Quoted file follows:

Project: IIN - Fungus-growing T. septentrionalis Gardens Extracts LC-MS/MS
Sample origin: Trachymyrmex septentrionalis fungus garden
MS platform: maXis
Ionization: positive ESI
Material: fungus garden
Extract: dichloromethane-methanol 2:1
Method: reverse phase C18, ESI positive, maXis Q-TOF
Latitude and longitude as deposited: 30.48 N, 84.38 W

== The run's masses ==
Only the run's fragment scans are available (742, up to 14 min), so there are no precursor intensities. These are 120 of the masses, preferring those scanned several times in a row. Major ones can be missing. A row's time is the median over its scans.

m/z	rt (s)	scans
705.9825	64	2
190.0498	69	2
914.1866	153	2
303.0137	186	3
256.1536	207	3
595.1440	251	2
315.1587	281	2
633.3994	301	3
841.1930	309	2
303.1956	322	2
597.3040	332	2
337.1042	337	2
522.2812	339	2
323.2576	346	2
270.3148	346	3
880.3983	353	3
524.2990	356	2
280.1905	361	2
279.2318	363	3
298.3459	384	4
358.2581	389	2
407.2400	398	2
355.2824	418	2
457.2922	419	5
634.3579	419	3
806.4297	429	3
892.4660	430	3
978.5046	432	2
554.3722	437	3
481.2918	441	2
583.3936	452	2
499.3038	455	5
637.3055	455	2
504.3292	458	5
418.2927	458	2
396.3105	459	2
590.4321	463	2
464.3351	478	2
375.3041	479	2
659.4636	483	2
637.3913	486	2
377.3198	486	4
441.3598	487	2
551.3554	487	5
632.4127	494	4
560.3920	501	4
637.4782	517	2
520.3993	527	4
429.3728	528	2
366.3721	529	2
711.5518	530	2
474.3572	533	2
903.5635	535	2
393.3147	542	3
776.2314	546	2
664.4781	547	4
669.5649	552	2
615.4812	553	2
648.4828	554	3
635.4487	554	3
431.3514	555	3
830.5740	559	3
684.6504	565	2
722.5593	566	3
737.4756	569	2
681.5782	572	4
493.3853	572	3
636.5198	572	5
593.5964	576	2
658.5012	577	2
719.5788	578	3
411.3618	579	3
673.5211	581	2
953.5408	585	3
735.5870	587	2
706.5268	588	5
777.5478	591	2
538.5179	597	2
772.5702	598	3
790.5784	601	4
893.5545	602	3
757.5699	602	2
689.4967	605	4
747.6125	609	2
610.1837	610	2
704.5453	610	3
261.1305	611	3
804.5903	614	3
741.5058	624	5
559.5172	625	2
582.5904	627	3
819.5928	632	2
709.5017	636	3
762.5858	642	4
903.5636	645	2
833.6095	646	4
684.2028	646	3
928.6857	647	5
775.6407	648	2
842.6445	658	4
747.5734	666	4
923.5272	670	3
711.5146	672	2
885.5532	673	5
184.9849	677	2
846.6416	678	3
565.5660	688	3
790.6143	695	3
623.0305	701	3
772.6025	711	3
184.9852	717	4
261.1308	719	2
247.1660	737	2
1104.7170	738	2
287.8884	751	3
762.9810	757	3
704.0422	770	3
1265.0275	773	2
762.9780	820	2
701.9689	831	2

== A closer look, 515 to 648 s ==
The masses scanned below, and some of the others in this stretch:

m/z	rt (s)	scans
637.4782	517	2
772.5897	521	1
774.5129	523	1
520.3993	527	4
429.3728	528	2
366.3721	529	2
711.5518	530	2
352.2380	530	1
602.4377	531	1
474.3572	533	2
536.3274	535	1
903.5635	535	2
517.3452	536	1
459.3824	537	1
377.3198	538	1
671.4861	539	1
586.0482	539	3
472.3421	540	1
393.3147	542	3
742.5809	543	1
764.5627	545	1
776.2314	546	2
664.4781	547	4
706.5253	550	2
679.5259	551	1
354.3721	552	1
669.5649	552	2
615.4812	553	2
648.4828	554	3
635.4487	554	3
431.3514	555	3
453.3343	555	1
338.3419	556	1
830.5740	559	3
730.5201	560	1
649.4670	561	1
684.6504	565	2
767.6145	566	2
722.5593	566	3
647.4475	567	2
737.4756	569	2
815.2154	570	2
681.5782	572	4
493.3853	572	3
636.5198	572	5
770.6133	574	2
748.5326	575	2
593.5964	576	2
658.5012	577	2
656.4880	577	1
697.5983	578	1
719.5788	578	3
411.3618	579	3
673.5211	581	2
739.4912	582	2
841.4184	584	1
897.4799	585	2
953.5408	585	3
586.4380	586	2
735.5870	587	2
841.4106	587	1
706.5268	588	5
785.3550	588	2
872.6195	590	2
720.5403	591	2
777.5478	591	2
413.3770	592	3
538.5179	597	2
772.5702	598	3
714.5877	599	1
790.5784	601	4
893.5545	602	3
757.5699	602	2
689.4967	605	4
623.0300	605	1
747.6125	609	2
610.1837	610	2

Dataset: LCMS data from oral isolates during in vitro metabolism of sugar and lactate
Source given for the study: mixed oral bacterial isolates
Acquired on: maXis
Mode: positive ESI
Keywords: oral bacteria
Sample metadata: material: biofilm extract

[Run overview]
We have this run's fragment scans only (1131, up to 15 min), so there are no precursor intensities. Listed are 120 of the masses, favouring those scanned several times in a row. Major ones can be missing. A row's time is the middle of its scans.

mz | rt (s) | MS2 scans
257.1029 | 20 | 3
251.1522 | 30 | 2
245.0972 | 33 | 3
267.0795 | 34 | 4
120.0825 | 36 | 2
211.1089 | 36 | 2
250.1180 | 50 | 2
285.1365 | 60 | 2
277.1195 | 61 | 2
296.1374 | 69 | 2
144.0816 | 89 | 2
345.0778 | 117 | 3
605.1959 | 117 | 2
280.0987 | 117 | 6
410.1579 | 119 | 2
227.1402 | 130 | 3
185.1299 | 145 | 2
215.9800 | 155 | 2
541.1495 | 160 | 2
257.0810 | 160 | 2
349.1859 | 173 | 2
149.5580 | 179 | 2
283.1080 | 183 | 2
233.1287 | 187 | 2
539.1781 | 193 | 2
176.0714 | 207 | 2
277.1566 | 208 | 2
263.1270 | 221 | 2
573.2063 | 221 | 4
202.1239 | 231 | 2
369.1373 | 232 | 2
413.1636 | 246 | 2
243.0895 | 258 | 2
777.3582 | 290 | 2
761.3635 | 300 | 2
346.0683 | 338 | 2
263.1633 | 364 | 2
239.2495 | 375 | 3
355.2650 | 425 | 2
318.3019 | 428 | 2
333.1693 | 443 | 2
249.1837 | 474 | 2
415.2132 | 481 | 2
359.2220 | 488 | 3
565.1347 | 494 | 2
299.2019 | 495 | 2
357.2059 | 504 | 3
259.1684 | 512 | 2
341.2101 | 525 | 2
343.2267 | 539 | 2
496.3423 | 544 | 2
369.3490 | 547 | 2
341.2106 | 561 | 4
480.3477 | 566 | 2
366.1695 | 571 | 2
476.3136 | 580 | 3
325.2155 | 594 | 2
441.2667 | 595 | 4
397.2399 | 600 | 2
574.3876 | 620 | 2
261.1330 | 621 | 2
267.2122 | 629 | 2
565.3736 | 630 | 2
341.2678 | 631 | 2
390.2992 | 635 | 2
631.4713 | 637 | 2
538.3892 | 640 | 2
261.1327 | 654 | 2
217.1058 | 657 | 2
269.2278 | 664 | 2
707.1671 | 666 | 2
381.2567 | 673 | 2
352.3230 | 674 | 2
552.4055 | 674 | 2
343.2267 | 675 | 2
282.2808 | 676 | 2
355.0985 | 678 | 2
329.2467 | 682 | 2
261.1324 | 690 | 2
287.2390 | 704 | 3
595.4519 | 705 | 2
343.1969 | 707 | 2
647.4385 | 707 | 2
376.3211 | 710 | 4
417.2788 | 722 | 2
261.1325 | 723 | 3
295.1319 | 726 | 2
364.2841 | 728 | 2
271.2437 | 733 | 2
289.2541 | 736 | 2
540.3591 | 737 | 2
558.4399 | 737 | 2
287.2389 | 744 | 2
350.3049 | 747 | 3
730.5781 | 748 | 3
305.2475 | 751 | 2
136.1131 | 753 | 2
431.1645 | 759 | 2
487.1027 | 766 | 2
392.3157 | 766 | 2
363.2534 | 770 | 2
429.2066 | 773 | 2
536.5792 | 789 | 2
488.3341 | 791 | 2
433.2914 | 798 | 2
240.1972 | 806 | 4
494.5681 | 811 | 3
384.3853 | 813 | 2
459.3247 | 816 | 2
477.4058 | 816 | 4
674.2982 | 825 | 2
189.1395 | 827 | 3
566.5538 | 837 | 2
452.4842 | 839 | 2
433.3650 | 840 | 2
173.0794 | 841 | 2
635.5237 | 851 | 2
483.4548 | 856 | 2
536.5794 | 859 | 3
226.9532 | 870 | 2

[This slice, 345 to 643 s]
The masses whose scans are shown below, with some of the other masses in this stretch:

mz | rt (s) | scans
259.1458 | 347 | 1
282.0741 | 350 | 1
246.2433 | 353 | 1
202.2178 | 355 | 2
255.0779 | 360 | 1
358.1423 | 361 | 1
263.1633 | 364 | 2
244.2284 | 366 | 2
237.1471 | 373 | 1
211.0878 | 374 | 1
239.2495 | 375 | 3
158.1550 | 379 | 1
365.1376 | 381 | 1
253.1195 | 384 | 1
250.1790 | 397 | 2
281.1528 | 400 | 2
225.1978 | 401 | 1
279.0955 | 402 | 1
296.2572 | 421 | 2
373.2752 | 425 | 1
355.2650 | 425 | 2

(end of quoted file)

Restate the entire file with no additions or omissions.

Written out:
Project: IIN - Fungus-growing T. septentrionalis Gardens Extracts LC-MS/MS
Sample origin: Trachymyrmex septentrionalis fungus garden
MS platform: maXis
Ionization: positive ESI
Material: fungus garden
Extract: dichloromethane-methanol 2:1
Method: reverse phase C18, ESI positive, maXis Q-TOF
Latitude and longitude as deposited: 30.48 N, 84.38 W

== The run's masses ==
Only the run's fragment scans are available (742, up to 14 min), so there are no precursor intensities. These are 120 of the masses, preferring those scanned several times in a row. Major ones can be missing. A row's time is the median over its scans.

m/z	rt (s)	scans
705.9825	64	2
190.0498	69	2
914.1866	153	2
303.0137	186	3
256.1536	207	3
595.1440	251	2
315.1587	281	2
633.3994	301	3
841.1930	309	2
303.1956	322	2
597.3040	332	2
337.1042	337	2
522.2812	339	2
323.2576	346	2
270.3148	346	3
880.3983	353	3
524.2990	356	2
280.1905	361	2
279.2318	363	3
298.3459	384	4
358.2581	389	2
407.2400	398	2
355.2824	418	2
457.2922	419	5
634.3579	419	3
806.4297	429	3
892.4660	430	3
978.5046	432	2
554.3722	437	3
481.2918	441	2
583.3936	452	2
499.3038	455	5
637.3055	455	2
504.3292	458	5
418.2927	458	2
396.3105	459	2
590.4321	463	2
464.3351	478	2
375.3041	479	2
659.4636	483	2
637.3913	486	2
377.3198	486	4
441.3598	487	2
551.3554	487	5
632.4127	494	4
560.3920	501	4
637.4782	517	2
520.3993	527	4
429.3728	528	2
366.3721	529	2
711.5518	530	2
474.3572	533	2
903.5635	535	2
393.3147	542	3
776.2314	546	2
664.4781	547	4
669.5649	552	2
615.4812	553	2
648.4828	554	3
635.4487	554	3
431.3514	555	3
830.5740	559	3
684.6504	565	2
722.5593	566	3
737.4756	569	2
681.5782	572	4
493.3853	572	3
636.5198	572	5
593.5964	576	2
658.5012	577	2
719.5788	578	3
411.3618	579	3
673.5211	581	2
953.5408	585	3
735.5870	587	2
706.5268	588	5
777.5478	591	2
538.5179	597	2
772.5702	598	3
790.5784	601	4
893.5545	602	3
757.5699	602	2
689.4967	605	4
747.6125	609	2
610.1837	610	2
704.5453	610	3
261.1305	611	3
804.5903	614	3
741.5058	624	5
559.5172	625	2
582.5904	627	3
819.5928	632	2
709.5017	636	3
762.5858	642	4
903.5636	645	2
833.6095	646	4
684.2028	646	3
928.6857	647	5
775.6407	648	2
842.6445	658	4
747.5734	666	4
923.5272	670	3
711.5146	672	2
885.5532	673	5
184.9849	677	2
846.6416	678	3
565.5660	688	3
790.6143	695	3
623.0305	701	3
772.6025	711	3
184.9852	717	4
261.1308	719	2
247.1660	737	2
1104.7170	738	2
287.8884	751	3
762.9810	757	3
704.0422	770	3
1265.0275	773	2
762.9780	820	2
701.9689	831	2

== A closer look, 515 to 648 s ==
The masses scanned below, and some of the others in this stretch:

m/z	rt (s)	scans
637.4782	517	2
772.5897	521	1
774.5129	523	1
520.3993	527	4
429.3728	528	2
366.3721	529	2
711.5518	530	2
352.2380	530	1
602.4377	531	1
474.3572	533	2
536.3274	535	1
903.5635	535	2
517.3452	536	1
459.3824	537	1
377.3198	538	1
671.4861	539	1
586.0482	539	3
472.3421	540	1
393.3147	542	3
742.5809	543	1
764.5627	545	1
776.2314	546	2
664.4781	547	4
706.5253	550	2
679.5259	551	1
354.3721	552	1
669.5649	552	2
615.4812	553	2
648.4828	554	3
635.4487	554	3
431.3514	555	3
453.3343	555	1
338.3419	556	1
830.5740	559	3
730.5201	560	1
649.4670	561	1
684.6504	565	2
767.6145	566	2
722.5593	566	3
647.4475	567	2
737.4756	569	2
815.2154	570	2
681.5782	572	4
493.3853	572	3
636.5198	572	5
770.6133	574	2
748.5326	575	2
593.5964	576	2
658.5012	577	2
656.4880	577	1
697.5983	578	1
719.5788	578	3
411.3618	579	3
673.5211	581	2
739.4912	582	2
841.4184	584	1
897.4799	585	2
953.5408	585	3
586.4380	586	2
735.5870	587	2
841.4106	587	1
706.5268	588	5
785.3550	588	2
872.6195	590	2
720.5403	591	2
777.5478	591	2
413.3770	592	3
538.5179	597	2
772.5702	598	3
714.5877	599	1
790.5784	601	4
893.5545	602	3
757.5699	602	2
689.4967	605	4
623.0300	605	1
747.6125	609	2
610.1837	610	2

Dataset: LCMS data from oral isolates during in vitro metabolism of sugar and lactate
Source given for the study: mixed oral bacterial isolates
Acquired on: maXis
Mode: positive ESI
Keywords: oral bacteria
Sample metadata: material: biofilm extract

[Run overview]
We have this run's fragment scans only (1131, up to 15 min), so there are no precursor intensities. Listed are 120 of the masses, favouring those scanned several times in a row. Major ones can be missing. A row's time is the middle of its scans.

mz | rt (s) | MS2 scans
257.1029 | 20 | 3
251.1522 | 30 | 2
245.0972 | 33 | 3
267.0795 | 34 | 4
120.0825 | 36 | 2
211.1089 | 36 | 2
250.1180 | 50 | 2
285.1365 | 60 | 2
277.1195 | 61 | 2
296.1374 | 69 | 2
144.0816 | 89 | 2
345.0778 | 117 | 3
605.1959 | 117 | 2
280.0987 | 117 | 6
410.1579 | 119 | 2
227.1402 | 130 | 3
185.1299 | 145 | 2
215.9800 | 155 | 2
541.1495 | 160 | 2
257.0810 | 160 | 2
349.1859 | 173 | 2
149.5580 | 179 | 2
283.1080 | 183 | 2
233.1287 | 187 | 2
539.1781 | 193 | 2
176.0714 | 207 | 2
277.1566 | 208 | 2
263.1270 | 221 | 2
573.2063 | 221 | 4
202.1239 | 231 | 2
369.1373 | 232 | 2
413.1636 | 246 | 2
243.0895 | 258 | 2
777.3582 | 290 | 2
761.3635 | 300 | 2
346.0683 | 338 | 2
263.1633 | 364 | 2
239.2495 | 375 | 3
355.2650 | 425 | 2
318.3019 | 428 | 2
333.1693 | 443 | 2
249.1837 | 474 | 2
415.2132 | 481 | 2
359.2220 | 488 | 3
565.1347 | 494 | 2
299.2019 | 495 | 2
357.2059 | 504 | 3
259.1684 | 512 | 2
341.2101 | 525 | 2
343.2267 | 539 | 2
496.3423 | 544 | 2
369.3490 | 547 | 2
341.2106 | 561 | 4
480.3477 | 566 | 2
366.1695 | 571 | 2
476.3136 | 580 | 3
325.2155 | 594 | 2
441.2667 | 595 | 4
397.2399 | 600 | 2
574.3876 | 620 | 2
261.1330 | 621 | 2
267.2122 | 629 | 2
565.3736 | 630 | 2
341.2678 | 631 | 2
390.2992 | 635 | 2
631.4713 | 637 | 2
538.3892 | 640 | 2
261.1327 | 654 | 2
217.1058 | 657 | 2
269.2278 | 664 | 2
707.1671 | 666 | 2
381.2567 | 673 | 2
352.3230 | 674 | 2
552.4055 | 674 | 2
343.2267 | 675 | 2
282.2808 | 676 | 2
355.0985 | 678 | 2
329.2467 | 682 | 2
261.1324 | 690 | 2
287.2390 | 704 | 3
595.4519 | 705 | 2
343.1969 | 707 | 2
647.4385 | 707 | 2
376.3211 | 710 | 4
417.2788 | 722 | 2
261.1325 | 723 | 3
295.1319 | 726 | 2
364.2841 | 728 | 2
271.2437 | 733 | 2
289.2541 | 736 | 2
540.3591 | 737 | 2
558.4399 | 737 | 2
287.2389 | 744 | 2
350.3049 | 747 | 3
730.5781 | 748 | 3
305.2475 | 751 | 2
136.1131 | 753 | 2
431.1645 | 759 | 2
487.1027 | 766 | 2
392.3157 | 766 | 2
363.2534 | 770 | 2
429.2066 | 773 | 2
536.5792 | 789 | 2
488.3341 | 791 | 2
433.2914 | 798 | 2
240.1972 | 806 | 4
494.5681 | 811 | 3
384.3853 | 813 | 2
459.3247 | 816 | 2
477.4058 | 816 | 4
674.2982 | 825 | 2
189.1395 | 827 | 3
566.5538 | 837 | 2
452.4842 | 839 | 2
433.3650 | 840 | 2
173.0794 | 841 | 2
635.5237 | 851 | 2
483.4548 | 856 | 2
536.5794 | 859 | 3
226.9532 | 870 | 2

[This slice, 345 to 643 s]
The masses whose scans are shown below, with some of the other masses in this stretch:

mz | rt (s) | scans
259.1458 | 347 | 1
282.0741 | 350 | 1
246.2433 | 353 | 1
202.2178 | 355 | 2
255.0779 | 360 | 1
358.1423 | 361 | 1
263.1633 | 364 | 2
244.2284 | 366 | 2
237.1471 | 373 | 1
211.0878 | 374 | 1
239.2495 | 375 | 3
158.1550 | 379 | 1
365.1376 | 381 | 1
253.1195 | 384 | 1
250.1790 | 397 | 2
281.1528 | 400 | 2
225.1978 | 401 | 1
279.0955 | 402 | 1
296.2572 | 421 | 2
373.2752 | 425 | 1
355.2650 | 425 | 2